I have a latecoming apology.
25 years ago this summer, when I interned at the Los Angeles County District Attorney's Office during college, I was assigned to a project with Melissa, another intern. We helped research and design "caught" posters. Imagine a wanted poster with a person's photo, only instead of saying the person is wanted, it says they have been convicted of a crime and states their sentence. The DA's Office printed the posters and put them up in the gang-controlled neighborhoods from which the defendants sprang. The DA's office thought that public shaming of gang members through four-color posters in their neighborhoods would be a effective deterrent against armed robberies and drug murders. That was the extent of the DA's Office's grasp of sociology. My excuse is that I was 19.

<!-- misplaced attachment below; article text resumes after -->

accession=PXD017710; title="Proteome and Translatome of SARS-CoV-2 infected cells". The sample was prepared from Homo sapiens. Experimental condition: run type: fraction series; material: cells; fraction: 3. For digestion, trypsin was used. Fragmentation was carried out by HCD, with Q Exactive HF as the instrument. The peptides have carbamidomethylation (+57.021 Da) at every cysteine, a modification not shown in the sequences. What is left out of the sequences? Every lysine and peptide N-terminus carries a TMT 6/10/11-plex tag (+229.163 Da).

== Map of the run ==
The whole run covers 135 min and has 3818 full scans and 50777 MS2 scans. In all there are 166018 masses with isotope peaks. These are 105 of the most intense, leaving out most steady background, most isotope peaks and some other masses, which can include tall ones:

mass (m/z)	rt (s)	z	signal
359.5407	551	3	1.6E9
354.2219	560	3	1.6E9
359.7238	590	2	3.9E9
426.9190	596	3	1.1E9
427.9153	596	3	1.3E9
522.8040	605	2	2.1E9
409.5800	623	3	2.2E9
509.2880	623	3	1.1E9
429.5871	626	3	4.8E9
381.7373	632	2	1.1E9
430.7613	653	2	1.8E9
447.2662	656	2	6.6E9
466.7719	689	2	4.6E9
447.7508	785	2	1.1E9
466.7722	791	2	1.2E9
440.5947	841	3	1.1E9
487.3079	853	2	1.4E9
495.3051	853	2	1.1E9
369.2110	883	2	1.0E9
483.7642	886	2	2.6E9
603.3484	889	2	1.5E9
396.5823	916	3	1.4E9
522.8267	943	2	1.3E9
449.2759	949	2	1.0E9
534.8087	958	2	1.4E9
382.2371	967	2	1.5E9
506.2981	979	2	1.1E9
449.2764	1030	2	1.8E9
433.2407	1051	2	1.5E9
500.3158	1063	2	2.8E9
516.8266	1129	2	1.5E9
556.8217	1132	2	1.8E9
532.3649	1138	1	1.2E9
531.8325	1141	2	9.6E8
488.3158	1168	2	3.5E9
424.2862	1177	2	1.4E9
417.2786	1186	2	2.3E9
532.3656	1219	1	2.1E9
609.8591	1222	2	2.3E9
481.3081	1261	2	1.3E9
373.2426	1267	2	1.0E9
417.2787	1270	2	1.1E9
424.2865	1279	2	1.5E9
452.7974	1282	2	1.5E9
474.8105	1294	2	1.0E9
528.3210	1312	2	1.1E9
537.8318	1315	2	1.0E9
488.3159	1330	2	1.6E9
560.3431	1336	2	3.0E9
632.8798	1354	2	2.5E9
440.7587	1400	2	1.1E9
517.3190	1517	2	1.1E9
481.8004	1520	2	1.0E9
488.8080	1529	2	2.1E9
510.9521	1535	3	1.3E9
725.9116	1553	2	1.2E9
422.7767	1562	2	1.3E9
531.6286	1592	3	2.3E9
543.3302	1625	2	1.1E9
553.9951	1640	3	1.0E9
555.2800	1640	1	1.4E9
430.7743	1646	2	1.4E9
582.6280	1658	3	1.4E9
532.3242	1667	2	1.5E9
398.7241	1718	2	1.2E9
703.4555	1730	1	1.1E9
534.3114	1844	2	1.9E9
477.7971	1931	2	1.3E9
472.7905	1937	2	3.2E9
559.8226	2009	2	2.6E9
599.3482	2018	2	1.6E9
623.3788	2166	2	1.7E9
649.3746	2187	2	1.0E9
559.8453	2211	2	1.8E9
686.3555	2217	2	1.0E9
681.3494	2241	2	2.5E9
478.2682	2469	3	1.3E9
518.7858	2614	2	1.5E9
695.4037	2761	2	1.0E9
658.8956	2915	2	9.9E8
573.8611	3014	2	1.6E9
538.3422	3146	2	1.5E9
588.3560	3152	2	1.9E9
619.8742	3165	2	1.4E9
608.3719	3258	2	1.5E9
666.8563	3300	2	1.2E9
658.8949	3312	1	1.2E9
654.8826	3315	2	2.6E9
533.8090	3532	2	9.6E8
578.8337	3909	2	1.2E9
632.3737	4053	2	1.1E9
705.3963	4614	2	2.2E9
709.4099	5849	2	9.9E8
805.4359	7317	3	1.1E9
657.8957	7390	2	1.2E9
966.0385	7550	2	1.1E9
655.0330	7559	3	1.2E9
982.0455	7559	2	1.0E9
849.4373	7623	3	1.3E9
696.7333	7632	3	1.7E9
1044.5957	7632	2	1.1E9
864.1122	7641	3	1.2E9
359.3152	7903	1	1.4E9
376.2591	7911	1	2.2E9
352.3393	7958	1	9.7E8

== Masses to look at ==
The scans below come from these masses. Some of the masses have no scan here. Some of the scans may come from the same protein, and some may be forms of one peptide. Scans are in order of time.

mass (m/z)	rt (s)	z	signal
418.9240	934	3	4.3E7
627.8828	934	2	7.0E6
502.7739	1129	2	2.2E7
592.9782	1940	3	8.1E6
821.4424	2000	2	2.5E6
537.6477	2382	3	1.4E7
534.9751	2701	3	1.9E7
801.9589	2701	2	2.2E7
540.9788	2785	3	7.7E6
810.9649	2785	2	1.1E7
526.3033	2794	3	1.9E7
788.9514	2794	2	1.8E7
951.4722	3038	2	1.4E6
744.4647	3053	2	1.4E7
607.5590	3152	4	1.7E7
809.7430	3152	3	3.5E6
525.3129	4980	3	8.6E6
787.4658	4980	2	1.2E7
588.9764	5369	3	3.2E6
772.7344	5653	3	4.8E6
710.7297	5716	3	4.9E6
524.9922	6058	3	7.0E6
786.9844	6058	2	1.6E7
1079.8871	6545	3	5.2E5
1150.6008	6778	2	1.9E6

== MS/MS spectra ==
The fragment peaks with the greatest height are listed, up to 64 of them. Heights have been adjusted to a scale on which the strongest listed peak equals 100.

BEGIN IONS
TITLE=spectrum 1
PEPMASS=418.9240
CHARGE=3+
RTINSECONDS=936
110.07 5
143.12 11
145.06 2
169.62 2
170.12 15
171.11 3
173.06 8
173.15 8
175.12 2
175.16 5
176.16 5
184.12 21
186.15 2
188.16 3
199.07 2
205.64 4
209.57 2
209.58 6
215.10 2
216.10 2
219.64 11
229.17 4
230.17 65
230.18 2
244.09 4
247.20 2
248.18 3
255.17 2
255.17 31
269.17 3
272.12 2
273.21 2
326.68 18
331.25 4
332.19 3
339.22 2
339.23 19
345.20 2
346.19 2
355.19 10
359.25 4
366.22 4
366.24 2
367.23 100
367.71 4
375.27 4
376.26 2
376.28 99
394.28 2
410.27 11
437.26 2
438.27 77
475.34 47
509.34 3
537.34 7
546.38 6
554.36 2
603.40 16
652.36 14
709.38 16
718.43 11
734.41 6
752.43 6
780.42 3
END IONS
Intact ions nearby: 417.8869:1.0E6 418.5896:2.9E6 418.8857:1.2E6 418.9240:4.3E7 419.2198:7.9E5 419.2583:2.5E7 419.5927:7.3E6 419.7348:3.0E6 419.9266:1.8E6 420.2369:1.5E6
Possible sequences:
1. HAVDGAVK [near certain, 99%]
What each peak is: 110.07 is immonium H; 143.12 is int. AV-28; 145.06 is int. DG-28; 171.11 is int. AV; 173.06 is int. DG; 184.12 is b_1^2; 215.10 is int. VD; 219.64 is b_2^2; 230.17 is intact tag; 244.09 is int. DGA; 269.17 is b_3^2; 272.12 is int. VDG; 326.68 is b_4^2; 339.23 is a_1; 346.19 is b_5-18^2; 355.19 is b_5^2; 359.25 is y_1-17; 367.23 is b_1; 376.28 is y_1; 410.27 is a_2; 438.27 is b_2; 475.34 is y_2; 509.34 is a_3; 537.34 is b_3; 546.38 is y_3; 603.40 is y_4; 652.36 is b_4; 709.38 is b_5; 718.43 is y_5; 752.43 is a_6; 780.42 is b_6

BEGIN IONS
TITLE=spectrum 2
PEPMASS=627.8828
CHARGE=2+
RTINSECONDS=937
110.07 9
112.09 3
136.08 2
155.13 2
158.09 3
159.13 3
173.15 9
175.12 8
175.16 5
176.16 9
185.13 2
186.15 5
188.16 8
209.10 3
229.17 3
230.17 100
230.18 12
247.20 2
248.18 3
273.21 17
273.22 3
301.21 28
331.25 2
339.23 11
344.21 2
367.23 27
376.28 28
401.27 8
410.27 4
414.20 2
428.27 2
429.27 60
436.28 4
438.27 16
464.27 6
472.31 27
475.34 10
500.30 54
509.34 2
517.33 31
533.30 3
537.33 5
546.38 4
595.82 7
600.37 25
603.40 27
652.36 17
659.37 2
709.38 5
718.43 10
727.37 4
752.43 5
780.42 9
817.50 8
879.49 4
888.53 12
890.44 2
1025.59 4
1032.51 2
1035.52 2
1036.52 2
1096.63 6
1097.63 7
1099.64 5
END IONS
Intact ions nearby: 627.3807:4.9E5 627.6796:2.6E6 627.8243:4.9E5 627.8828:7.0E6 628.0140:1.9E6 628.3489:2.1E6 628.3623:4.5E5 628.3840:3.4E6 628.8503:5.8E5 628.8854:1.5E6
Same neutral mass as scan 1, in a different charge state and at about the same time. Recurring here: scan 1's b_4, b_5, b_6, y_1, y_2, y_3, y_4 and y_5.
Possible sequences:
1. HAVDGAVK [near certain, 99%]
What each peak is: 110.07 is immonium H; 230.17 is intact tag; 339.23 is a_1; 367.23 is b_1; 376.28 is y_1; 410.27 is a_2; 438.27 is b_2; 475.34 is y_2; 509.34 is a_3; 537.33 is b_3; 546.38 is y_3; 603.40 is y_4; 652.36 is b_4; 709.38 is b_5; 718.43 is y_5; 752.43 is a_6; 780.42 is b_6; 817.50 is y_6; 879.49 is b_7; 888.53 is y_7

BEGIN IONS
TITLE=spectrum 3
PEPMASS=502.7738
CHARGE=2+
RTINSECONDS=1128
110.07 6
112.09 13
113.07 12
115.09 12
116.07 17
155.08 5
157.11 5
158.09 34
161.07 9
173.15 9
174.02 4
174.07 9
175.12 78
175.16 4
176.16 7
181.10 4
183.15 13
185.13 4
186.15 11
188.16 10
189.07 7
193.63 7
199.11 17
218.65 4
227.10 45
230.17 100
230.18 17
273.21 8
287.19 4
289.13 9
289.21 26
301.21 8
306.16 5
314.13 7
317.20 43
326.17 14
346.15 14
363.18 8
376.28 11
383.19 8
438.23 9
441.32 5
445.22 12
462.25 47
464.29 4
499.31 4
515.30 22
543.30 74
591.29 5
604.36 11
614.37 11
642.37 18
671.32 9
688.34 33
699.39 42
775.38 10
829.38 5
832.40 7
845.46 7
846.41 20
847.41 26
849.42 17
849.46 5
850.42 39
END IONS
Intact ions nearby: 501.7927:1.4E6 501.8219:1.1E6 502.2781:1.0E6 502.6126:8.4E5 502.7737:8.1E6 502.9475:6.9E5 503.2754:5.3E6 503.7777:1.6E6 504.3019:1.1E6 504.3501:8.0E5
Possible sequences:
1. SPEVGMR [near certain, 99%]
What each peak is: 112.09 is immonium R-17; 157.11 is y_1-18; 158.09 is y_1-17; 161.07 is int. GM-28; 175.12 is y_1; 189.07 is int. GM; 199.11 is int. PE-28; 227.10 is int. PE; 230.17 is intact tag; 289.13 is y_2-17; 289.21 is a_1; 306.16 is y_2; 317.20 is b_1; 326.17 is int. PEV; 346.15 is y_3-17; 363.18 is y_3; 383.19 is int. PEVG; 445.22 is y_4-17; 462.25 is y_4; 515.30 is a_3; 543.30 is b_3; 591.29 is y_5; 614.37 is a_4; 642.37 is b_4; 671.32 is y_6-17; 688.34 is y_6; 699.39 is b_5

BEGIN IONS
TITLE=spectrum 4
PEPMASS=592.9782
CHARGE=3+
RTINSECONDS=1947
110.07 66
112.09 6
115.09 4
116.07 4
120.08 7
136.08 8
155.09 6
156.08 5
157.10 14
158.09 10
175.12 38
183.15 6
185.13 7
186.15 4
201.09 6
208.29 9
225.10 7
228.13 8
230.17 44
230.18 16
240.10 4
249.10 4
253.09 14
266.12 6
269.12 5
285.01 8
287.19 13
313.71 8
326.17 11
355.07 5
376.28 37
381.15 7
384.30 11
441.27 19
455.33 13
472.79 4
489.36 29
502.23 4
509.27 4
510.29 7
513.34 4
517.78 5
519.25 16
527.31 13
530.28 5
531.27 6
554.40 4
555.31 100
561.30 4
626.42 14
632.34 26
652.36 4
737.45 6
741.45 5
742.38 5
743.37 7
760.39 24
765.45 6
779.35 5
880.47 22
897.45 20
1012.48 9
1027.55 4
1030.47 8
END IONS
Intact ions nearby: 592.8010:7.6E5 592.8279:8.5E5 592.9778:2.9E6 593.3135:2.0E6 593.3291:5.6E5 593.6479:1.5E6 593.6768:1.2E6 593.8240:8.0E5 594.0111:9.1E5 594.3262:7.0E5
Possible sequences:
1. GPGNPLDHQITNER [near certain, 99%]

Anyway, one Friday when Melissa left early, I left her a panicked message saying that the poster we had just crafted and released and had posted was wrong, because the defendant — let's call him John Smith — had not been convicted of homicide in violation of California Penal Code section 187, but of unlawful operation of an unlicensed riding mower in violation of City Code section 187, and that there was talk of a lawsuit and a press conference, and the DA wanted to talk to us. This was hard to confirm or deny on a weekend because there was no internet at the time on which Melissa could look up either Mr. Smith or the LA City Code.
That was mean. Sorry Melissa.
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